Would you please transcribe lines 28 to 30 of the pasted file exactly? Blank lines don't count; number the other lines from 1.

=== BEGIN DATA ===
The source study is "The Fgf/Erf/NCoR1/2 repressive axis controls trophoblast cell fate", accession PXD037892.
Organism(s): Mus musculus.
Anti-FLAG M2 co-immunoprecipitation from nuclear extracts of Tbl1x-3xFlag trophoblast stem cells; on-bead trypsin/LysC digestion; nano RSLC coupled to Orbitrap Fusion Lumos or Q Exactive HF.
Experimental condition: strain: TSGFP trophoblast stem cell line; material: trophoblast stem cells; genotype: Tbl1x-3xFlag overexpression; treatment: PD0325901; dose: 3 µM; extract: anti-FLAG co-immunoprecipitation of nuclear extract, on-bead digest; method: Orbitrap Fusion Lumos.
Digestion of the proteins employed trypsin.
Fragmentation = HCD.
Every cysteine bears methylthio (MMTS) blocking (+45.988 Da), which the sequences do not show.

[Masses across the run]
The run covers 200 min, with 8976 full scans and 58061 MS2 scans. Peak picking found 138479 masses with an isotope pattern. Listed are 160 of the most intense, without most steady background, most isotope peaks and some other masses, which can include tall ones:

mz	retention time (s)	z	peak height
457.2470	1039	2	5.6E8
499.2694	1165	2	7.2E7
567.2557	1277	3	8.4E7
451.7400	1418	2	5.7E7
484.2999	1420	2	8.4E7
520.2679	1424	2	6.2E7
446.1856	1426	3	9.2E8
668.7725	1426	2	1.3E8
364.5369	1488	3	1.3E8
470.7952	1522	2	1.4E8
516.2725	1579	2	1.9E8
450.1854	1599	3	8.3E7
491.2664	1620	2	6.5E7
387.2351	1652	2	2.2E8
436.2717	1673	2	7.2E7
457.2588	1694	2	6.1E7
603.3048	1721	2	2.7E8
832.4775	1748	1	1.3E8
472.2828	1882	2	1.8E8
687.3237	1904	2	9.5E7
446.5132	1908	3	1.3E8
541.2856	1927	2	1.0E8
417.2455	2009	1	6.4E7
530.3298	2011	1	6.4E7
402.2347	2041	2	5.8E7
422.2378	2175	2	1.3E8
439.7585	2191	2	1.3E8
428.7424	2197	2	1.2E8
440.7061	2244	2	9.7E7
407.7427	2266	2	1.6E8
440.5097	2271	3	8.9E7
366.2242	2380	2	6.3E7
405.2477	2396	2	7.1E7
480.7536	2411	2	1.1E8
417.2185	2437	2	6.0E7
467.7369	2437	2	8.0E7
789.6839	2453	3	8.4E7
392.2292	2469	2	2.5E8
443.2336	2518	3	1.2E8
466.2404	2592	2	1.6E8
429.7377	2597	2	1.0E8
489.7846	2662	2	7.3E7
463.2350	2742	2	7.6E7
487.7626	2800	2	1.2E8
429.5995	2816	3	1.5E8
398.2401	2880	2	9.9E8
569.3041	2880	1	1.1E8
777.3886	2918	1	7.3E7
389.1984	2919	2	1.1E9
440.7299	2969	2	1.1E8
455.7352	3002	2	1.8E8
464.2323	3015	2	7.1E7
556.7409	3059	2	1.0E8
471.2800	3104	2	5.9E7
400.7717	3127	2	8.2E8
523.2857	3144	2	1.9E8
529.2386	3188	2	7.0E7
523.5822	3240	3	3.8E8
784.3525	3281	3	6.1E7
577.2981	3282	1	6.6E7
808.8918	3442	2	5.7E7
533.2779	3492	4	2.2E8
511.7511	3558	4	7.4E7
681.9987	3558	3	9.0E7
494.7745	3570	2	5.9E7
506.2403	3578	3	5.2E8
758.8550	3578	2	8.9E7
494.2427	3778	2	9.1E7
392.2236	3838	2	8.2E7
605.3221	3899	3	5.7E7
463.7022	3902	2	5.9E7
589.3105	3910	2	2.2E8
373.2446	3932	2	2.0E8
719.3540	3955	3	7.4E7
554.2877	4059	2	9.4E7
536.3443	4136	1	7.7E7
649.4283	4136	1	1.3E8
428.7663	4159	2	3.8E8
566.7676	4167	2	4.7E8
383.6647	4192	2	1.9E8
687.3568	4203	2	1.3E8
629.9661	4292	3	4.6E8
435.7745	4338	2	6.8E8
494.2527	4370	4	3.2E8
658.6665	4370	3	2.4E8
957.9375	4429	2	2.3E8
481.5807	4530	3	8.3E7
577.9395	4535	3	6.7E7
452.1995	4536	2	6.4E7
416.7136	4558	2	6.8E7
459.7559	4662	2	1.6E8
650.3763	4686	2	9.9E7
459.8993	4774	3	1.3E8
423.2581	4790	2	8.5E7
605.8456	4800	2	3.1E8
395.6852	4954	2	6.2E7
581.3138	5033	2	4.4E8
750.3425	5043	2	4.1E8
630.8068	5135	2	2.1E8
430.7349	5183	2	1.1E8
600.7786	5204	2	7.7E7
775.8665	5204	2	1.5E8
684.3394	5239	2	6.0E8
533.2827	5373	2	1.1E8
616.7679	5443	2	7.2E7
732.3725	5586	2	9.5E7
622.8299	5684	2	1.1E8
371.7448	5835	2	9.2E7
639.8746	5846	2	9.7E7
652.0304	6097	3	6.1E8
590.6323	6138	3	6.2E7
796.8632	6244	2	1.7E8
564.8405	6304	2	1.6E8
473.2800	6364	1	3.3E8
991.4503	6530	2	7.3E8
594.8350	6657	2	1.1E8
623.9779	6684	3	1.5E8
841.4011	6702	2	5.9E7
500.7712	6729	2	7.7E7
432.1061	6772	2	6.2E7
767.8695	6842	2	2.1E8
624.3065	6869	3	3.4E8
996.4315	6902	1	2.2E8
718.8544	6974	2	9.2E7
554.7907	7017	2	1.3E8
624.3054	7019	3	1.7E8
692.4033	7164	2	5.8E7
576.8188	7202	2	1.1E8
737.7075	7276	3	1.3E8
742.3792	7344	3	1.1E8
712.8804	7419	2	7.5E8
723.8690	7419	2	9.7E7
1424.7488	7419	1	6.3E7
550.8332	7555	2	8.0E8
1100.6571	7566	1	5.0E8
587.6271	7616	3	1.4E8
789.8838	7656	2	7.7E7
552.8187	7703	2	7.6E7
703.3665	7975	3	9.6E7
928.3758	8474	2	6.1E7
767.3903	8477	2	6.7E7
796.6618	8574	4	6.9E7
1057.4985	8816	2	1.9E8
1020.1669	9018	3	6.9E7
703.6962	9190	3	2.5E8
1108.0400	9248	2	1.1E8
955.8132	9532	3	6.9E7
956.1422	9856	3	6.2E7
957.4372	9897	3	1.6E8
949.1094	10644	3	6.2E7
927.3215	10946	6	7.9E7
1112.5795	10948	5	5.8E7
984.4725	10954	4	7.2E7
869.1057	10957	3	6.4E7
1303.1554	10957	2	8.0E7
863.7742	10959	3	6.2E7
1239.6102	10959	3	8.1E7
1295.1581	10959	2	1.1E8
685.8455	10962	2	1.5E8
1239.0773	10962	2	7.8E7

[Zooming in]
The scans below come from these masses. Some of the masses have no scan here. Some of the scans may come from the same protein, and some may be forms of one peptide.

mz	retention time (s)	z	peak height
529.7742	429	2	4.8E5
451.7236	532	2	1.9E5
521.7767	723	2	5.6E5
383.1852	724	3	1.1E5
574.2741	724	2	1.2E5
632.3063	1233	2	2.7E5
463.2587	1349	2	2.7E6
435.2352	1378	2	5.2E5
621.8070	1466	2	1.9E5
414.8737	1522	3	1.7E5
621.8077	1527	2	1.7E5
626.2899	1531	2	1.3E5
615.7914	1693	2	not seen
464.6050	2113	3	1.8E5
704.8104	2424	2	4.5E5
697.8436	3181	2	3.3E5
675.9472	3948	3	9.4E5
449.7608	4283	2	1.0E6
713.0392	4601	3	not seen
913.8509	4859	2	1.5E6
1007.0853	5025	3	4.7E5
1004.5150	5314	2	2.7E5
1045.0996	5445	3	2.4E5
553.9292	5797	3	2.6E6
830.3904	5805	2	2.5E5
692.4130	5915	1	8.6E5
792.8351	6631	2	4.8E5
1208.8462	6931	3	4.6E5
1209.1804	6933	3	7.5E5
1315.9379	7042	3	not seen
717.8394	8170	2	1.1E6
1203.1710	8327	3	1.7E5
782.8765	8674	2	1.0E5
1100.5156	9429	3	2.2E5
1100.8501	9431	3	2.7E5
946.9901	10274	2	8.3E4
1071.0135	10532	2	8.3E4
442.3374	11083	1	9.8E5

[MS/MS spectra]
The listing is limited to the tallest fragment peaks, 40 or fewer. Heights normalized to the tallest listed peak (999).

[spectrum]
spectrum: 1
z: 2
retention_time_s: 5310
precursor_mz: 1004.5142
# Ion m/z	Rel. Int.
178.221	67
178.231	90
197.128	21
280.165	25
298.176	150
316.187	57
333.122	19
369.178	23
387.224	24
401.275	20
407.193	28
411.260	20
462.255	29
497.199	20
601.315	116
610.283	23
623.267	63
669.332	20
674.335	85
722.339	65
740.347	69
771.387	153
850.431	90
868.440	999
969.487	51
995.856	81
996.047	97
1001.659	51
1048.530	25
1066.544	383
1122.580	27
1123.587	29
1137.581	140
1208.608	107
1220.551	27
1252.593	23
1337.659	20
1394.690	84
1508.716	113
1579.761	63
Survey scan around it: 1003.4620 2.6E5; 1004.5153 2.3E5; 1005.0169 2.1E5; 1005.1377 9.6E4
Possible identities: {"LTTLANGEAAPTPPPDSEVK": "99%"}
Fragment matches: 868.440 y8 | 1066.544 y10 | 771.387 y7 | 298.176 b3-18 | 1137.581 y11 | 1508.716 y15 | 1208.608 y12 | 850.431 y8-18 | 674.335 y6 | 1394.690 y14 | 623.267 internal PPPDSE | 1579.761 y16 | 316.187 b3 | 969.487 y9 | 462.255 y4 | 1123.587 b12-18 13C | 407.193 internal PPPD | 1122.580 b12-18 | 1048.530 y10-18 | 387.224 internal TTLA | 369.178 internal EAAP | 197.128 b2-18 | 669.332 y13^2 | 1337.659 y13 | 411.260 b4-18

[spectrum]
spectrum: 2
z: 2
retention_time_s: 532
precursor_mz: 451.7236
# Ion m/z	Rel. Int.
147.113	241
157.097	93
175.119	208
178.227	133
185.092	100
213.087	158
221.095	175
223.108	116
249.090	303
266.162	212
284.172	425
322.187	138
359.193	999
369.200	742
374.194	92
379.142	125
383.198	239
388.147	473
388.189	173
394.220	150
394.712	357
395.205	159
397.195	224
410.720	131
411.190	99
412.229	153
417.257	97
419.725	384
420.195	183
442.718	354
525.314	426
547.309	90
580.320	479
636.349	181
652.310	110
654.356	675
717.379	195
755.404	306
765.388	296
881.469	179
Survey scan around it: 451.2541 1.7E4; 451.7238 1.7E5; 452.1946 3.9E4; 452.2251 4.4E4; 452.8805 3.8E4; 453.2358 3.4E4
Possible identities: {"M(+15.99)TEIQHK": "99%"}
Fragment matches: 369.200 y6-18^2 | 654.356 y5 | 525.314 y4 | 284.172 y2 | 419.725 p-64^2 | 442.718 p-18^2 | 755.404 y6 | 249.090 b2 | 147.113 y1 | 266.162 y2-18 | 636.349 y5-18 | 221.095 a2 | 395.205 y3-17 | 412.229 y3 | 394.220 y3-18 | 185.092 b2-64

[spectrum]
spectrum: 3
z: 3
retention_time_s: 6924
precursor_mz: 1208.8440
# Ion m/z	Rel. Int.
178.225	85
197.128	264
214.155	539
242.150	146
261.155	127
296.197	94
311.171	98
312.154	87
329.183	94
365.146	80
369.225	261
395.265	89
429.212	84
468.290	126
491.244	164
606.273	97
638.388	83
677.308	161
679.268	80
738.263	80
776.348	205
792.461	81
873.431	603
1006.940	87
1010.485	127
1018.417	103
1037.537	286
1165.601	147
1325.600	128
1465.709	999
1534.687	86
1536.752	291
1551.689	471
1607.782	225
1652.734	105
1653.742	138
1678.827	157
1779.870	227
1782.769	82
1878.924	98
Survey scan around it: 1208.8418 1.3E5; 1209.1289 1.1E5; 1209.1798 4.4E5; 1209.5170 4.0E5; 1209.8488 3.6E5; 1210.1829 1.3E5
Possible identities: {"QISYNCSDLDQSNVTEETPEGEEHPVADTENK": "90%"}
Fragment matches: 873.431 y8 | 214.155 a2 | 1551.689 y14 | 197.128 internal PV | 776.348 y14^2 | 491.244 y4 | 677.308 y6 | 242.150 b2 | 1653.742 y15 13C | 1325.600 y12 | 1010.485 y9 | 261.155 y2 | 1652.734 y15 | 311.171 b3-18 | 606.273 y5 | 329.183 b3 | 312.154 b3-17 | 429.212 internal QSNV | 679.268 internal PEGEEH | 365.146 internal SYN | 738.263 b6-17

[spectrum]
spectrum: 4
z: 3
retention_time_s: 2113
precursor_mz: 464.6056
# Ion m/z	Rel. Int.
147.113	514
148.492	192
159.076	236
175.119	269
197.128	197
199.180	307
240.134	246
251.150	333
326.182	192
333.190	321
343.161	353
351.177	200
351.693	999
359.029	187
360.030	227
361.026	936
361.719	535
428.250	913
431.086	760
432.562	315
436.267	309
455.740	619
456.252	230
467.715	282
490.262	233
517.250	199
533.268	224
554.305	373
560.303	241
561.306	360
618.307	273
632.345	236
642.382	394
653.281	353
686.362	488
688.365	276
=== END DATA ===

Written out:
832.4775	1748	1	1.3E8
472.2828	1882	2	1.8E8
687.3237	1904	2	9.5E7